It's not difficult to determine who your target market is in the wedding industry. For the majority of you, your target are couples who are planning their wedding. For some, you specifically market to the bride and for others, you zero in on the groom and his needs. With that in mind, you may think that you have a solid grasp on who your audience is. Knowing gender, age demographics, the geographic reach and general consumer behavior is an intelligent start, but going beyond will prove to be tremendously beneficial.
Who are they?
As previously discussed, it's not enough to know gender, age and relationship status. What does your audience like? What do they dislike? How spontaneous is their decision making? Where do they get their information? What do they value? Answering questions like these helps to create a target persona. A target persona are the customers you'd like to attract. The persona focuses on the needs, buying process and challenges of those customers. Your job is to figure out how to meet those needs, become a part of that buying process and eliminate those challenges. And you cannot do that until you know who these people are and have answered those questions.
Where are they?
You may have nailed down your geographical territory and determined how far of a distance you'd like your business to reach, but technology proposes a new “where is my audience?” question. It's now just as important to find out where your audience is looking for you. And it's likely that they are looking for you online. The question becomes a matter of where online? Website, social media, bridal blogs, Pinterest, in their inbox? Wherever they are, you need to be there, too.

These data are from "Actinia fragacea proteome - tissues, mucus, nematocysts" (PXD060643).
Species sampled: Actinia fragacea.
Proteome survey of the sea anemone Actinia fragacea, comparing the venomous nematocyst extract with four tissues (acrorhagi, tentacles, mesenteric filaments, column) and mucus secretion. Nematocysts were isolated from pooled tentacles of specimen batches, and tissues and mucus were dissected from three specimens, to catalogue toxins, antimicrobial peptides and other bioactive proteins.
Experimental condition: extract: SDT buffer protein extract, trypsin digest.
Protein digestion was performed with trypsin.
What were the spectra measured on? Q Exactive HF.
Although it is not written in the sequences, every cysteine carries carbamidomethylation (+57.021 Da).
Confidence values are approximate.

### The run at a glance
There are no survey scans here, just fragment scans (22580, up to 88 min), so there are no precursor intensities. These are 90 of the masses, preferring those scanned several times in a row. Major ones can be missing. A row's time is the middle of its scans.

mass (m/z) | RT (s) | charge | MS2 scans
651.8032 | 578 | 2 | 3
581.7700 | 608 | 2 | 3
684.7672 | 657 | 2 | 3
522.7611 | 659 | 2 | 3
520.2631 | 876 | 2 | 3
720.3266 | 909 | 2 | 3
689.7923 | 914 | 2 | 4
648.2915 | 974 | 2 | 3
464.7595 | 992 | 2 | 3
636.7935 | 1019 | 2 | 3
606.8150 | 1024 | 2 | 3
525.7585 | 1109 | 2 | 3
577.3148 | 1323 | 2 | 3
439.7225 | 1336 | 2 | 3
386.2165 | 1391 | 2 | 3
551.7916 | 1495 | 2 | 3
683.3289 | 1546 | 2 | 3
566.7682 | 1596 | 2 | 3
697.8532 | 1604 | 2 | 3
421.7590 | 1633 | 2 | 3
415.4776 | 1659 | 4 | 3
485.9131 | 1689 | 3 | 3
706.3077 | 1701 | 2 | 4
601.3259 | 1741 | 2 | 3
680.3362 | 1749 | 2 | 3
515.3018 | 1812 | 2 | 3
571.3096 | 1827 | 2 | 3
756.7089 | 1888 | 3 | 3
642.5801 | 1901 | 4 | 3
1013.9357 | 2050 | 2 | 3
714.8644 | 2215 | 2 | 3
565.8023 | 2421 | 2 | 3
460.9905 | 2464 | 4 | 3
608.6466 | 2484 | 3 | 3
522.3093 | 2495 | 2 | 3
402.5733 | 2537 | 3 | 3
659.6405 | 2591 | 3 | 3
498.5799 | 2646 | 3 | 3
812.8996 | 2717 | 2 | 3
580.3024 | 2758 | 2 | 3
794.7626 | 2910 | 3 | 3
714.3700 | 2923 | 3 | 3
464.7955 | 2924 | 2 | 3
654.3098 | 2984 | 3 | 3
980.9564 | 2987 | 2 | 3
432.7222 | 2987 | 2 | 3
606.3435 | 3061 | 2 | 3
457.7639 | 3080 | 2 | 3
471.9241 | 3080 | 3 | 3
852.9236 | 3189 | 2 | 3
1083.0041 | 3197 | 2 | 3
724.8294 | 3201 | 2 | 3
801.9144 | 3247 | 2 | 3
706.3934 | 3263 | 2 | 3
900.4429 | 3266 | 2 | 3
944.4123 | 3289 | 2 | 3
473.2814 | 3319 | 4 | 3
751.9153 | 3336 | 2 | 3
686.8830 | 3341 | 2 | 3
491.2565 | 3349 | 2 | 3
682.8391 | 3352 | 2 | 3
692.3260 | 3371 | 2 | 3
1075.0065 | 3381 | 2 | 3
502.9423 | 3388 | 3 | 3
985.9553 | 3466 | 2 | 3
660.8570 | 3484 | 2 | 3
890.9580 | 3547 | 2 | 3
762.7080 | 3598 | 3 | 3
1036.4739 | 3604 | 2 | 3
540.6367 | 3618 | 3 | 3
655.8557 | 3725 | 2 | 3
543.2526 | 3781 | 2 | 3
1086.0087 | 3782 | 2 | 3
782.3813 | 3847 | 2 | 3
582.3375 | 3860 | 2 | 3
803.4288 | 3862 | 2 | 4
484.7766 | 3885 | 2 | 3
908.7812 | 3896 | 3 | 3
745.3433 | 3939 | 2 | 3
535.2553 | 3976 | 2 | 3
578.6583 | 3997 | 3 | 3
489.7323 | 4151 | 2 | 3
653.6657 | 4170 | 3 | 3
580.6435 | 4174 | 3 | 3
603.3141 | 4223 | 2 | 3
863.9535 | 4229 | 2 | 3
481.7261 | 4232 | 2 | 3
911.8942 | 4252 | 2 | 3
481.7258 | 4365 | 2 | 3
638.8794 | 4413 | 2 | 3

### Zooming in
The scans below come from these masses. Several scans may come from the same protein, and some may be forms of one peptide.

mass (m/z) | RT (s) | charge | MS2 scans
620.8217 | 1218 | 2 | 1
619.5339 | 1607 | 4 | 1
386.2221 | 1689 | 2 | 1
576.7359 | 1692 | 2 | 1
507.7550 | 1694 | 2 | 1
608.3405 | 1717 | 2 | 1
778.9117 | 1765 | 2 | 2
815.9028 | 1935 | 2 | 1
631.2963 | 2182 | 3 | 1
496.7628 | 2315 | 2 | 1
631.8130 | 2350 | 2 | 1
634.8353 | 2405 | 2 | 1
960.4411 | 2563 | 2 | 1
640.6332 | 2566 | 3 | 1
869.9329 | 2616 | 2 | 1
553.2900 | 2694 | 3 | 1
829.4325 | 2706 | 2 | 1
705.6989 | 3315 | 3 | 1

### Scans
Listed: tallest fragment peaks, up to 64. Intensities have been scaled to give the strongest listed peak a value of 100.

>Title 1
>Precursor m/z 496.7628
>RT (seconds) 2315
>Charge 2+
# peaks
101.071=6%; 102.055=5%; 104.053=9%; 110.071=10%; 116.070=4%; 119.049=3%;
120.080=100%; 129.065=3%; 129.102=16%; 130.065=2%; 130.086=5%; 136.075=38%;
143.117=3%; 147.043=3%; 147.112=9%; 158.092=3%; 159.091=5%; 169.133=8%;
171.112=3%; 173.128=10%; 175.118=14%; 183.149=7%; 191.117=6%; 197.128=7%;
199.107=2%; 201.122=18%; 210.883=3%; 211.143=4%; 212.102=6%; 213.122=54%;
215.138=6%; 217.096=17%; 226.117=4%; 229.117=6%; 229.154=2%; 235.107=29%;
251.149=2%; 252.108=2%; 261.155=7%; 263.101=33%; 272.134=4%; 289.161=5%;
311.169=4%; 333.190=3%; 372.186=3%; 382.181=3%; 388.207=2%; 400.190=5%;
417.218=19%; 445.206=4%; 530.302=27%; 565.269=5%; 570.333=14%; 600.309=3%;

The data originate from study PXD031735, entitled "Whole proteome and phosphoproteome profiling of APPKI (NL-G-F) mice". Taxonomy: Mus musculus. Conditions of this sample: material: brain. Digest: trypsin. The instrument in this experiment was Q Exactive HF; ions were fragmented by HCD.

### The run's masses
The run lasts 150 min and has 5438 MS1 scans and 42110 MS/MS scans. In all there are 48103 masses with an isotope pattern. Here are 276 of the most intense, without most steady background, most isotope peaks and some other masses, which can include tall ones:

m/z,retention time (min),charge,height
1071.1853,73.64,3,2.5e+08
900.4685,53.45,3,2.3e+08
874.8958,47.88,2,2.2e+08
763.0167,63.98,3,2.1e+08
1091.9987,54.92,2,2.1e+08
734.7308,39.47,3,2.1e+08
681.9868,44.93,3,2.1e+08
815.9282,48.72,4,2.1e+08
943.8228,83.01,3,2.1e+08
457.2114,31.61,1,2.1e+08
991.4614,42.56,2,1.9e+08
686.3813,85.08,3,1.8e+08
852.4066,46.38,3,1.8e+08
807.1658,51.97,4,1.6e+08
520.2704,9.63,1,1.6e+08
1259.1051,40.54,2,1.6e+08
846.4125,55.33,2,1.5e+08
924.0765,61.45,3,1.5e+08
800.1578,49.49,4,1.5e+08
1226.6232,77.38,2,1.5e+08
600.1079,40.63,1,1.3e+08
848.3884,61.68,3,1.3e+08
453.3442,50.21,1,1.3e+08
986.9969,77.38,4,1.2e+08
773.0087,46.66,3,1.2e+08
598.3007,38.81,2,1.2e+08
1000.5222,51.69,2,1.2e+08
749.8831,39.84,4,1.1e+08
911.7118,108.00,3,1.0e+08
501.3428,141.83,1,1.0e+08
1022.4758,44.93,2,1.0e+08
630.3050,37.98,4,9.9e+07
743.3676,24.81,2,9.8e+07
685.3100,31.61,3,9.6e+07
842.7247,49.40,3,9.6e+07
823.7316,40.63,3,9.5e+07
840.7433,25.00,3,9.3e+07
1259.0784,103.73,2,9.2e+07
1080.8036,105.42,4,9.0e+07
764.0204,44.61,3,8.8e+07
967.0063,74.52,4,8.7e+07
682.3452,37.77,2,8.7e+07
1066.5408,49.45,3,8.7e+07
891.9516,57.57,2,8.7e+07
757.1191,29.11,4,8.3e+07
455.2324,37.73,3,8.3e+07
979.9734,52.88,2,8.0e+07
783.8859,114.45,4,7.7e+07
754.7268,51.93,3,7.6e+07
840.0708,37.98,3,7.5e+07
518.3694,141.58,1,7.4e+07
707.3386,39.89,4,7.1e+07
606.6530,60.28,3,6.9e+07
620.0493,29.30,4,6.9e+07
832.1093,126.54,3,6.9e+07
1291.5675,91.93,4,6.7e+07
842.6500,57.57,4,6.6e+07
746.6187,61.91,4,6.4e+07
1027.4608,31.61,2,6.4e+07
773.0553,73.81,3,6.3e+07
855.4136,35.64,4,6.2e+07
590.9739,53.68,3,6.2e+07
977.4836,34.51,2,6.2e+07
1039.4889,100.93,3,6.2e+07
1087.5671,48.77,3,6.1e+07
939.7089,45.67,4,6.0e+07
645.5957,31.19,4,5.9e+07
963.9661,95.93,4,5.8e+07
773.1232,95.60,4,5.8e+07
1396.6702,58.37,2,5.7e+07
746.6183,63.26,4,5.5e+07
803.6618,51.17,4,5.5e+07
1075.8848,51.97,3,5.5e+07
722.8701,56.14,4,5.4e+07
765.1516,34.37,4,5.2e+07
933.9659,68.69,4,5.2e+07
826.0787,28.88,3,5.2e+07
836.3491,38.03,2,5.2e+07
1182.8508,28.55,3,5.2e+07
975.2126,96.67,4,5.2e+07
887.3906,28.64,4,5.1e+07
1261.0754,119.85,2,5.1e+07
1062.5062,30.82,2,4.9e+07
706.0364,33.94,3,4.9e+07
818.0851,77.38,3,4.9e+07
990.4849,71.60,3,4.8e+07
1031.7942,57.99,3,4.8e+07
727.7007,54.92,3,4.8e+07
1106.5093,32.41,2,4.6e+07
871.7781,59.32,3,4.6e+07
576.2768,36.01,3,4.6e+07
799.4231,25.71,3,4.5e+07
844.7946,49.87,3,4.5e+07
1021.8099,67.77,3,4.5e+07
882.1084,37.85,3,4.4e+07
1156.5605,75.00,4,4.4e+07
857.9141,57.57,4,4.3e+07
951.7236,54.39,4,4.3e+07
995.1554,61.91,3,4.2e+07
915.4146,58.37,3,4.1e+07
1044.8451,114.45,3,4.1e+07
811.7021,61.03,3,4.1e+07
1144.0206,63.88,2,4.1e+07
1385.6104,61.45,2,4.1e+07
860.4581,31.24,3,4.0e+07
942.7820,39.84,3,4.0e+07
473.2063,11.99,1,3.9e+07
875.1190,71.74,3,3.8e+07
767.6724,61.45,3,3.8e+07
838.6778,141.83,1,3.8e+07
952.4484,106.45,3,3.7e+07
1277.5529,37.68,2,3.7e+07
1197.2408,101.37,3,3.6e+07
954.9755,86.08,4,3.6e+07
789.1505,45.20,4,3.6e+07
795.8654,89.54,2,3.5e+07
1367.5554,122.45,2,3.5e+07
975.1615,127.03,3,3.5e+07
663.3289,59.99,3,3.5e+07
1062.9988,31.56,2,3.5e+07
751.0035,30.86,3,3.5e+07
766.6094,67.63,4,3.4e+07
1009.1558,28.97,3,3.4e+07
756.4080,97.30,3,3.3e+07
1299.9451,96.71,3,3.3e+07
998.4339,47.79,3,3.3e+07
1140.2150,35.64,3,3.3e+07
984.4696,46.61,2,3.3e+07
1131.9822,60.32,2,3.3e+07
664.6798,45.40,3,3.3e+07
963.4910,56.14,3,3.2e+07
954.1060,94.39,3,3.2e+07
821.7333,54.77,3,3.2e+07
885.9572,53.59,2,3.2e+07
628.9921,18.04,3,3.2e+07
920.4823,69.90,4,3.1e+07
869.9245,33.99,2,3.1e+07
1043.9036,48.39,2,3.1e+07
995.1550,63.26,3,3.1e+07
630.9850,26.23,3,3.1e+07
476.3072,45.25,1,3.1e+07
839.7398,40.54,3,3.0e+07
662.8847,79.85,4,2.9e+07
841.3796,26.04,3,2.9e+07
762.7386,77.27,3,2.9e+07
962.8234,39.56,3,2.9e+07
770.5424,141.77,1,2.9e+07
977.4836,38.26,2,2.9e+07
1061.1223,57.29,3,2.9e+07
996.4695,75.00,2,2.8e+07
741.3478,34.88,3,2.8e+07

Who influences them?
This is especially important in the bridal market. Who dictates the style and trends for your audience? What impacts their preferences, style, and ultimately, their decisions? Peers? Vendors? Bridal blogs? Pinterest? Finding out who matters to your audience helps you find out who matters to you!
What is their goal?
As a wedding vendor, you need to ask this question to your couples: what are the most important things about your wedding besides marrying your significant other? Is it saving money? Is it impressing your guests? Is it making sure everyone has a good time? Is it about staying traditional or personalization? Is it about designing a wedding that speaks to who you are as a couple? You cannot help people plan their wedding if you don't know what they want.